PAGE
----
More than 3.5 million assets made in China IP cameras are only protected by a provider’s default key codeor completely unprotected, putting users at risk of espionage, experts warned.
New research of cyber news (opens in a new tab) found more than 458,000 devices protected by default credentials only operating in the US alone, along with nearly 250,000 in the UK, with countries like Mexico, China, the Republic of Korea, India, Brazil and Russia also listed on the list.
At least 21,000 cameras around the world lack any authentication, raising questions about invasions of privacyand the impact that IP cameras are having on the global increase in Cyberwar.
security camera passwords
All devices connected to the Internet are at risk of being accessed by unknown and potentially malicious third parties. In the case of security cameras, threat actors can access the live feed, record sensitive personal data, and use the camera as a vulnerable final point in a network
Researchers for cyber news They are concerned that all of the camera brands you found in your review have products in the works that can work without changing the default password, or at all. These include Hikvision, HIPCam, Cisco, Toshiba, and Linksys.
It’s not all bad news though. The latest products from the most popular camera manufacturers are programmed, either by model or firmware version, to force users to set a password, or generate a single random one.
96.4% of cameras cyber news tested belonged to these brands, but it is worth noting that this does not mean that 96% of connected cameras benefit from increased protection.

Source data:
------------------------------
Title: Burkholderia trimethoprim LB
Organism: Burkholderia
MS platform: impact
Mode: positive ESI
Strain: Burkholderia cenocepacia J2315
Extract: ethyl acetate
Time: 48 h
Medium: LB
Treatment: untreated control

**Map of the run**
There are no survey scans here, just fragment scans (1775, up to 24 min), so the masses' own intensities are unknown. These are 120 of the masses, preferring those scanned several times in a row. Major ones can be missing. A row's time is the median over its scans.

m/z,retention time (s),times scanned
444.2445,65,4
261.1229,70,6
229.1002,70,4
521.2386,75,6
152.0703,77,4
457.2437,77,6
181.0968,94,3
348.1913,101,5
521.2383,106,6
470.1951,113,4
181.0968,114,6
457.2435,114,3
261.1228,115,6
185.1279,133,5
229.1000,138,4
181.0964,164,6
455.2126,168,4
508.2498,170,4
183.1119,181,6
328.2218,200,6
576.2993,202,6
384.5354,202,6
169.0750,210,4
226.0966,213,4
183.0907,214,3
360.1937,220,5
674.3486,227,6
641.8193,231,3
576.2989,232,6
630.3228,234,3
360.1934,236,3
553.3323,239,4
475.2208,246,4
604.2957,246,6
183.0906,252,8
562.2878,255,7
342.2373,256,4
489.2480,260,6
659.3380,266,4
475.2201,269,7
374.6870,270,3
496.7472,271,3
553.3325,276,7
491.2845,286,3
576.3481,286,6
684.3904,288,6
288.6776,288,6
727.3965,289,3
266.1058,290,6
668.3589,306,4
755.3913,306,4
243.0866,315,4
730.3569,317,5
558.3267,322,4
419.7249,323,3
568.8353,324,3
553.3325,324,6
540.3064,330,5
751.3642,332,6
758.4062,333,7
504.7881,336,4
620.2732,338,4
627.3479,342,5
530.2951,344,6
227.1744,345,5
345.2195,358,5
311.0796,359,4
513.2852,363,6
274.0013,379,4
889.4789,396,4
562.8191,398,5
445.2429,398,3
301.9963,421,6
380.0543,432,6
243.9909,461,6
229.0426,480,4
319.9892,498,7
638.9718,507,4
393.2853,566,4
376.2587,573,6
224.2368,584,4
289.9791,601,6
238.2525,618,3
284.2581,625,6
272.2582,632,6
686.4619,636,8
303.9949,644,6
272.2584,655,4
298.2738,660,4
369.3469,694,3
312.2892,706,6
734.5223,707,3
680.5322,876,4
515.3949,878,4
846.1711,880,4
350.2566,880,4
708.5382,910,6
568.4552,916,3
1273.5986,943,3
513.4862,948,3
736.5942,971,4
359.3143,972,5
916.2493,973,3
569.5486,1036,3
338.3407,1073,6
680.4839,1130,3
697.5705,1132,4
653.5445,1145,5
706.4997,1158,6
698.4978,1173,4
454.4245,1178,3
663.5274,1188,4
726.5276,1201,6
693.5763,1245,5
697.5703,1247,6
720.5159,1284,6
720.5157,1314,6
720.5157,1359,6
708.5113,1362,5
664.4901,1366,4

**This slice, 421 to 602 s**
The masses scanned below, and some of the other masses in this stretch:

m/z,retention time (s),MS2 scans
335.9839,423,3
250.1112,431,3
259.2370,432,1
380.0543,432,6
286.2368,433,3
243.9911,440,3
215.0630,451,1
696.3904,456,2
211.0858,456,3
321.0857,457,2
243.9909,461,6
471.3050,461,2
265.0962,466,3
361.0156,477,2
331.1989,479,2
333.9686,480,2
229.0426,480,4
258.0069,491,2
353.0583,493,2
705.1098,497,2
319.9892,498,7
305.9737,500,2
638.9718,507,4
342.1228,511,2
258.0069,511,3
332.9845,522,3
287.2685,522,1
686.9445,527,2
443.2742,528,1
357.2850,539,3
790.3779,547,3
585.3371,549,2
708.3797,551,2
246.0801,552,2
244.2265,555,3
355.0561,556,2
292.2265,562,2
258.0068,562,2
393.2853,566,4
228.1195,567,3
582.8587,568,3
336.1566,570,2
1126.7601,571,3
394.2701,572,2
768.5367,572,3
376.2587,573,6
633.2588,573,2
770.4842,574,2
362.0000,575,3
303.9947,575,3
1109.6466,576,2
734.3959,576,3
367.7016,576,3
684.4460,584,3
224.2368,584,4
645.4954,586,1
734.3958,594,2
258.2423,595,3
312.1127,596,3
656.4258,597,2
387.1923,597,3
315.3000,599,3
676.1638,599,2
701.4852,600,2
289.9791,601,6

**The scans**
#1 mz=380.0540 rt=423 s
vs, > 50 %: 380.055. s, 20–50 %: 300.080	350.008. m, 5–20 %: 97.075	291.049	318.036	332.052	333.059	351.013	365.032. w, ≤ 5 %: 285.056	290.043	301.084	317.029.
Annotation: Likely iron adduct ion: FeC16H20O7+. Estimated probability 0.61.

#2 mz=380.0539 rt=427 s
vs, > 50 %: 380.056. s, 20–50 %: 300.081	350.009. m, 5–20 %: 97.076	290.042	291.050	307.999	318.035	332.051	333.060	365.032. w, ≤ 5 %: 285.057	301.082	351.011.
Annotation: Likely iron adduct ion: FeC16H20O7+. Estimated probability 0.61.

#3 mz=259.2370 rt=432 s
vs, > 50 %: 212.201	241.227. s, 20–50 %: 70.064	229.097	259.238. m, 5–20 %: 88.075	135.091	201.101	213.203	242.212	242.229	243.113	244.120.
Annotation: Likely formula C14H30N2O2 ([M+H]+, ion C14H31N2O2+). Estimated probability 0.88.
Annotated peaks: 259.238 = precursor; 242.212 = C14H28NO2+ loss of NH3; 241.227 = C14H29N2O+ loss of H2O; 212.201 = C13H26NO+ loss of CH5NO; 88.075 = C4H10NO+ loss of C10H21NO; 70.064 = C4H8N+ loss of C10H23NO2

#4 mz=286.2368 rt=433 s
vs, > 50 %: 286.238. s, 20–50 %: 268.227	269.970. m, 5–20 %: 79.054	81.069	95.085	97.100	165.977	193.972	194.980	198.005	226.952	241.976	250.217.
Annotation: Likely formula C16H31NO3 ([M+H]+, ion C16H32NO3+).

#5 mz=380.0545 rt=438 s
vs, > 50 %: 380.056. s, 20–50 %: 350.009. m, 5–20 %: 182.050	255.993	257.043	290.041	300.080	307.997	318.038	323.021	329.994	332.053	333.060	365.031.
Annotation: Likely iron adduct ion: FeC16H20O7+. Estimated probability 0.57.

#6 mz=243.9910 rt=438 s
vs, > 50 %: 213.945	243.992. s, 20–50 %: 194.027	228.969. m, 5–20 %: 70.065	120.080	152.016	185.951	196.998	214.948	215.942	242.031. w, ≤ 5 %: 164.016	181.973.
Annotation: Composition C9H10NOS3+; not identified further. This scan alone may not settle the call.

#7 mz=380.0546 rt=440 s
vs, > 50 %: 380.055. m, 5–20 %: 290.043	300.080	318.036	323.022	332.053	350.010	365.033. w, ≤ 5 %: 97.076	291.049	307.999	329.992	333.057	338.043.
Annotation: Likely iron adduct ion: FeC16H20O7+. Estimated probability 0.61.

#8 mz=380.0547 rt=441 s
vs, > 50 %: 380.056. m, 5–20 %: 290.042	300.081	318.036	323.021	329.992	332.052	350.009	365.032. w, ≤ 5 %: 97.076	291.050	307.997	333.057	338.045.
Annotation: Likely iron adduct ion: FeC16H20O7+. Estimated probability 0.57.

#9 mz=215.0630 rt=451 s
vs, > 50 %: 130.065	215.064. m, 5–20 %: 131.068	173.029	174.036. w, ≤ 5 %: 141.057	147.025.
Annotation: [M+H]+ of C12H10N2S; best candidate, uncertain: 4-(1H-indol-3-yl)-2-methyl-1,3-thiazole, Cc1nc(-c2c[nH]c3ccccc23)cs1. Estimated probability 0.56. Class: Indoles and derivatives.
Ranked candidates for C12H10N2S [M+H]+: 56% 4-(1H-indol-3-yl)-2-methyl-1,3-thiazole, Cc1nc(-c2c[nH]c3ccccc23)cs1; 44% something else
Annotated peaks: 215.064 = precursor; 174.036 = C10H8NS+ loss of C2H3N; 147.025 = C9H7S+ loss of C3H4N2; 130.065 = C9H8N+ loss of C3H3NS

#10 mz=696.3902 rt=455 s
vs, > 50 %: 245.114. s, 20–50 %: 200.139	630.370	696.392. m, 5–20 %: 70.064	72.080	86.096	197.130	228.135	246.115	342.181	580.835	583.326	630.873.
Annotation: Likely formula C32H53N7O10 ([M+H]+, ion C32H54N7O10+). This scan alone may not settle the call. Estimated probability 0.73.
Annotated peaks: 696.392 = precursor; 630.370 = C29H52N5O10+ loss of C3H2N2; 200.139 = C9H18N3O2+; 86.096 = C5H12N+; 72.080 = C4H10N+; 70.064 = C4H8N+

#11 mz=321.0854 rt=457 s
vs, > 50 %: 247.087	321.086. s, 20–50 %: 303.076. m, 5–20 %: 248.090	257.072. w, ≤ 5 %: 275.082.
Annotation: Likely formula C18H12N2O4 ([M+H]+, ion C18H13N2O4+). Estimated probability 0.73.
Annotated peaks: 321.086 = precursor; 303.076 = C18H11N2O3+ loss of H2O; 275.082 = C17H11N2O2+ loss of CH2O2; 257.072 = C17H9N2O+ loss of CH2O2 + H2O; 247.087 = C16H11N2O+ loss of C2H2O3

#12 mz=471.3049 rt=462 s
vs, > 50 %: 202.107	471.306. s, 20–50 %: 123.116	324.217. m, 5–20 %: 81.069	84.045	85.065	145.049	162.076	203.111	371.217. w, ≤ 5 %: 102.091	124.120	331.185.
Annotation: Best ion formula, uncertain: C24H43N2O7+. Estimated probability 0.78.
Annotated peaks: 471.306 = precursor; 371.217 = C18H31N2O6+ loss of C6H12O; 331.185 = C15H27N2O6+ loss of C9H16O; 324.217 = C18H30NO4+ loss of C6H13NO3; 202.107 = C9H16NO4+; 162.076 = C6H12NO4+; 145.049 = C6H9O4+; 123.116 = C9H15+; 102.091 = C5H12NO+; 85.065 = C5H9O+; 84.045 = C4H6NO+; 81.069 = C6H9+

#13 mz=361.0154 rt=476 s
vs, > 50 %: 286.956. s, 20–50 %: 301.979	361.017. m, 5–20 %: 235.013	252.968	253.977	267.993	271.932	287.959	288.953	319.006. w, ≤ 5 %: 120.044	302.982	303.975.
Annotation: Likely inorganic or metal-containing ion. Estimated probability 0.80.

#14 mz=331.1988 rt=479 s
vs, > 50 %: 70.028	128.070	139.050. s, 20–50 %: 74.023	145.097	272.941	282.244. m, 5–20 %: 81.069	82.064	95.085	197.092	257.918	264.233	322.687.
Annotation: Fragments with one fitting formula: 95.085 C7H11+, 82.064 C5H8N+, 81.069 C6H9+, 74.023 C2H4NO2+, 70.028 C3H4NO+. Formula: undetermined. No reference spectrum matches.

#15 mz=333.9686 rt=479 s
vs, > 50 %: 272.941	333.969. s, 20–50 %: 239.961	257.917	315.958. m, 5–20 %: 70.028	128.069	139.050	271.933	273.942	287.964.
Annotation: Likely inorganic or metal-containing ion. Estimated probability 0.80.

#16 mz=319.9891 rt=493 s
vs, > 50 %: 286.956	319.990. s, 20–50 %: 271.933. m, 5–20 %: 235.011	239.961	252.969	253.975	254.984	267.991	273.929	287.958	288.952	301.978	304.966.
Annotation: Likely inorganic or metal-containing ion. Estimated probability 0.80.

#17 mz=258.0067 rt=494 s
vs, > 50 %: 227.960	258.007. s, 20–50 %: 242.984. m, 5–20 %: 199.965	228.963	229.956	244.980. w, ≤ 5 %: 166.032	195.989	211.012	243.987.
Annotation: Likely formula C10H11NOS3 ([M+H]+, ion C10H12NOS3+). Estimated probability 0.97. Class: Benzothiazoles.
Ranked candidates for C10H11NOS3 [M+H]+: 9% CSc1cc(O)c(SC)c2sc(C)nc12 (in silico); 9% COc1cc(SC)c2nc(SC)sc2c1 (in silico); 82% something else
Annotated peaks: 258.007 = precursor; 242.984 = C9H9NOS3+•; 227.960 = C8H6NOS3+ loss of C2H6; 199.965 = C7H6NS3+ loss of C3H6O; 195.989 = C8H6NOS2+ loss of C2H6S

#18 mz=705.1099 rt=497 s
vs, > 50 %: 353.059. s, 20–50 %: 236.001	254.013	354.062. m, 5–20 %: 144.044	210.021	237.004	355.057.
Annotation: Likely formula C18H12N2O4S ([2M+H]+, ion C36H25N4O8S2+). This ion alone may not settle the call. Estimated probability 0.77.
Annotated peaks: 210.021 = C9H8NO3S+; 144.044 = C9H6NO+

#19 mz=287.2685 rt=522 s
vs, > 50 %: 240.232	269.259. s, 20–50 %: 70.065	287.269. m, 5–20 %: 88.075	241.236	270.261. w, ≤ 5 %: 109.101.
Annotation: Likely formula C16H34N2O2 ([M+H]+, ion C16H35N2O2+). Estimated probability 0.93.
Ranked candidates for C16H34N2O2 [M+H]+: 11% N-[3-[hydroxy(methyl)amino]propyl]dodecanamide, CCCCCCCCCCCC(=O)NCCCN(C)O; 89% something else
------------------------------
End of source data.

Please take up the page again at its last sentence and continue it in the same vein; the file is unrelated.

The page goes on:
Hardware devices often age, become depreciated by the manufacturer, and become ineligible for firmware updates, which can also lead to security patches. The vast majority of connected IP cameras will not be the newest models requiring, or at least recommending, healthy password security practices.
Where we are now is certainly an improvement on the results of cyber news‘ research on this very topic last year, which found that only 5.3% of cameras require setting a password.
The world is gravitating toward cyber warfare in the wake of the Russia-Ukraine conflict and China’s growing reputation as a surveillance provider, with data hijacking Y DDoS Attacks become especially common.
With that, there are growing fears about how devices from popular IP camera brands, such as China’s Hikvision, could be used by state-sponsored threat actors.
cyber news reported that, at least until December 2022, Hikvision advertised “demographic profiling facial analysis algorithms” as part of its products on the company’s website, but that after an investigation (opens in a new tab) by The Guardianthe ads were removed.
Some Western democracies have withstood the growing influence of foreign surveillance technology better than others in recent years.
In July 2019, then UK Prime Minister Theresa May receded (opens in a new tab) of his plan to allow Chinese company Huawei to help develop the country’s 5G infrastructure following US pressure and in September 2020, The Guardian reported (opens in a new tab)that US blacklisted Hikvision cameras were installed in UK entertainment centers and, alarmingly, in school toilets.
However, things are moving in the right direction.
In November 2022, the United Kingdom forbidden (opens in a new tab) Chinese surveillance equipment of “sensitive” government sites, while the US Federal Communications Commission (FCC). adopted rules (opens in a new tab) prevent “communications equipment deemed to pose an unacceptable risk to national security” from being imported or sold into the country.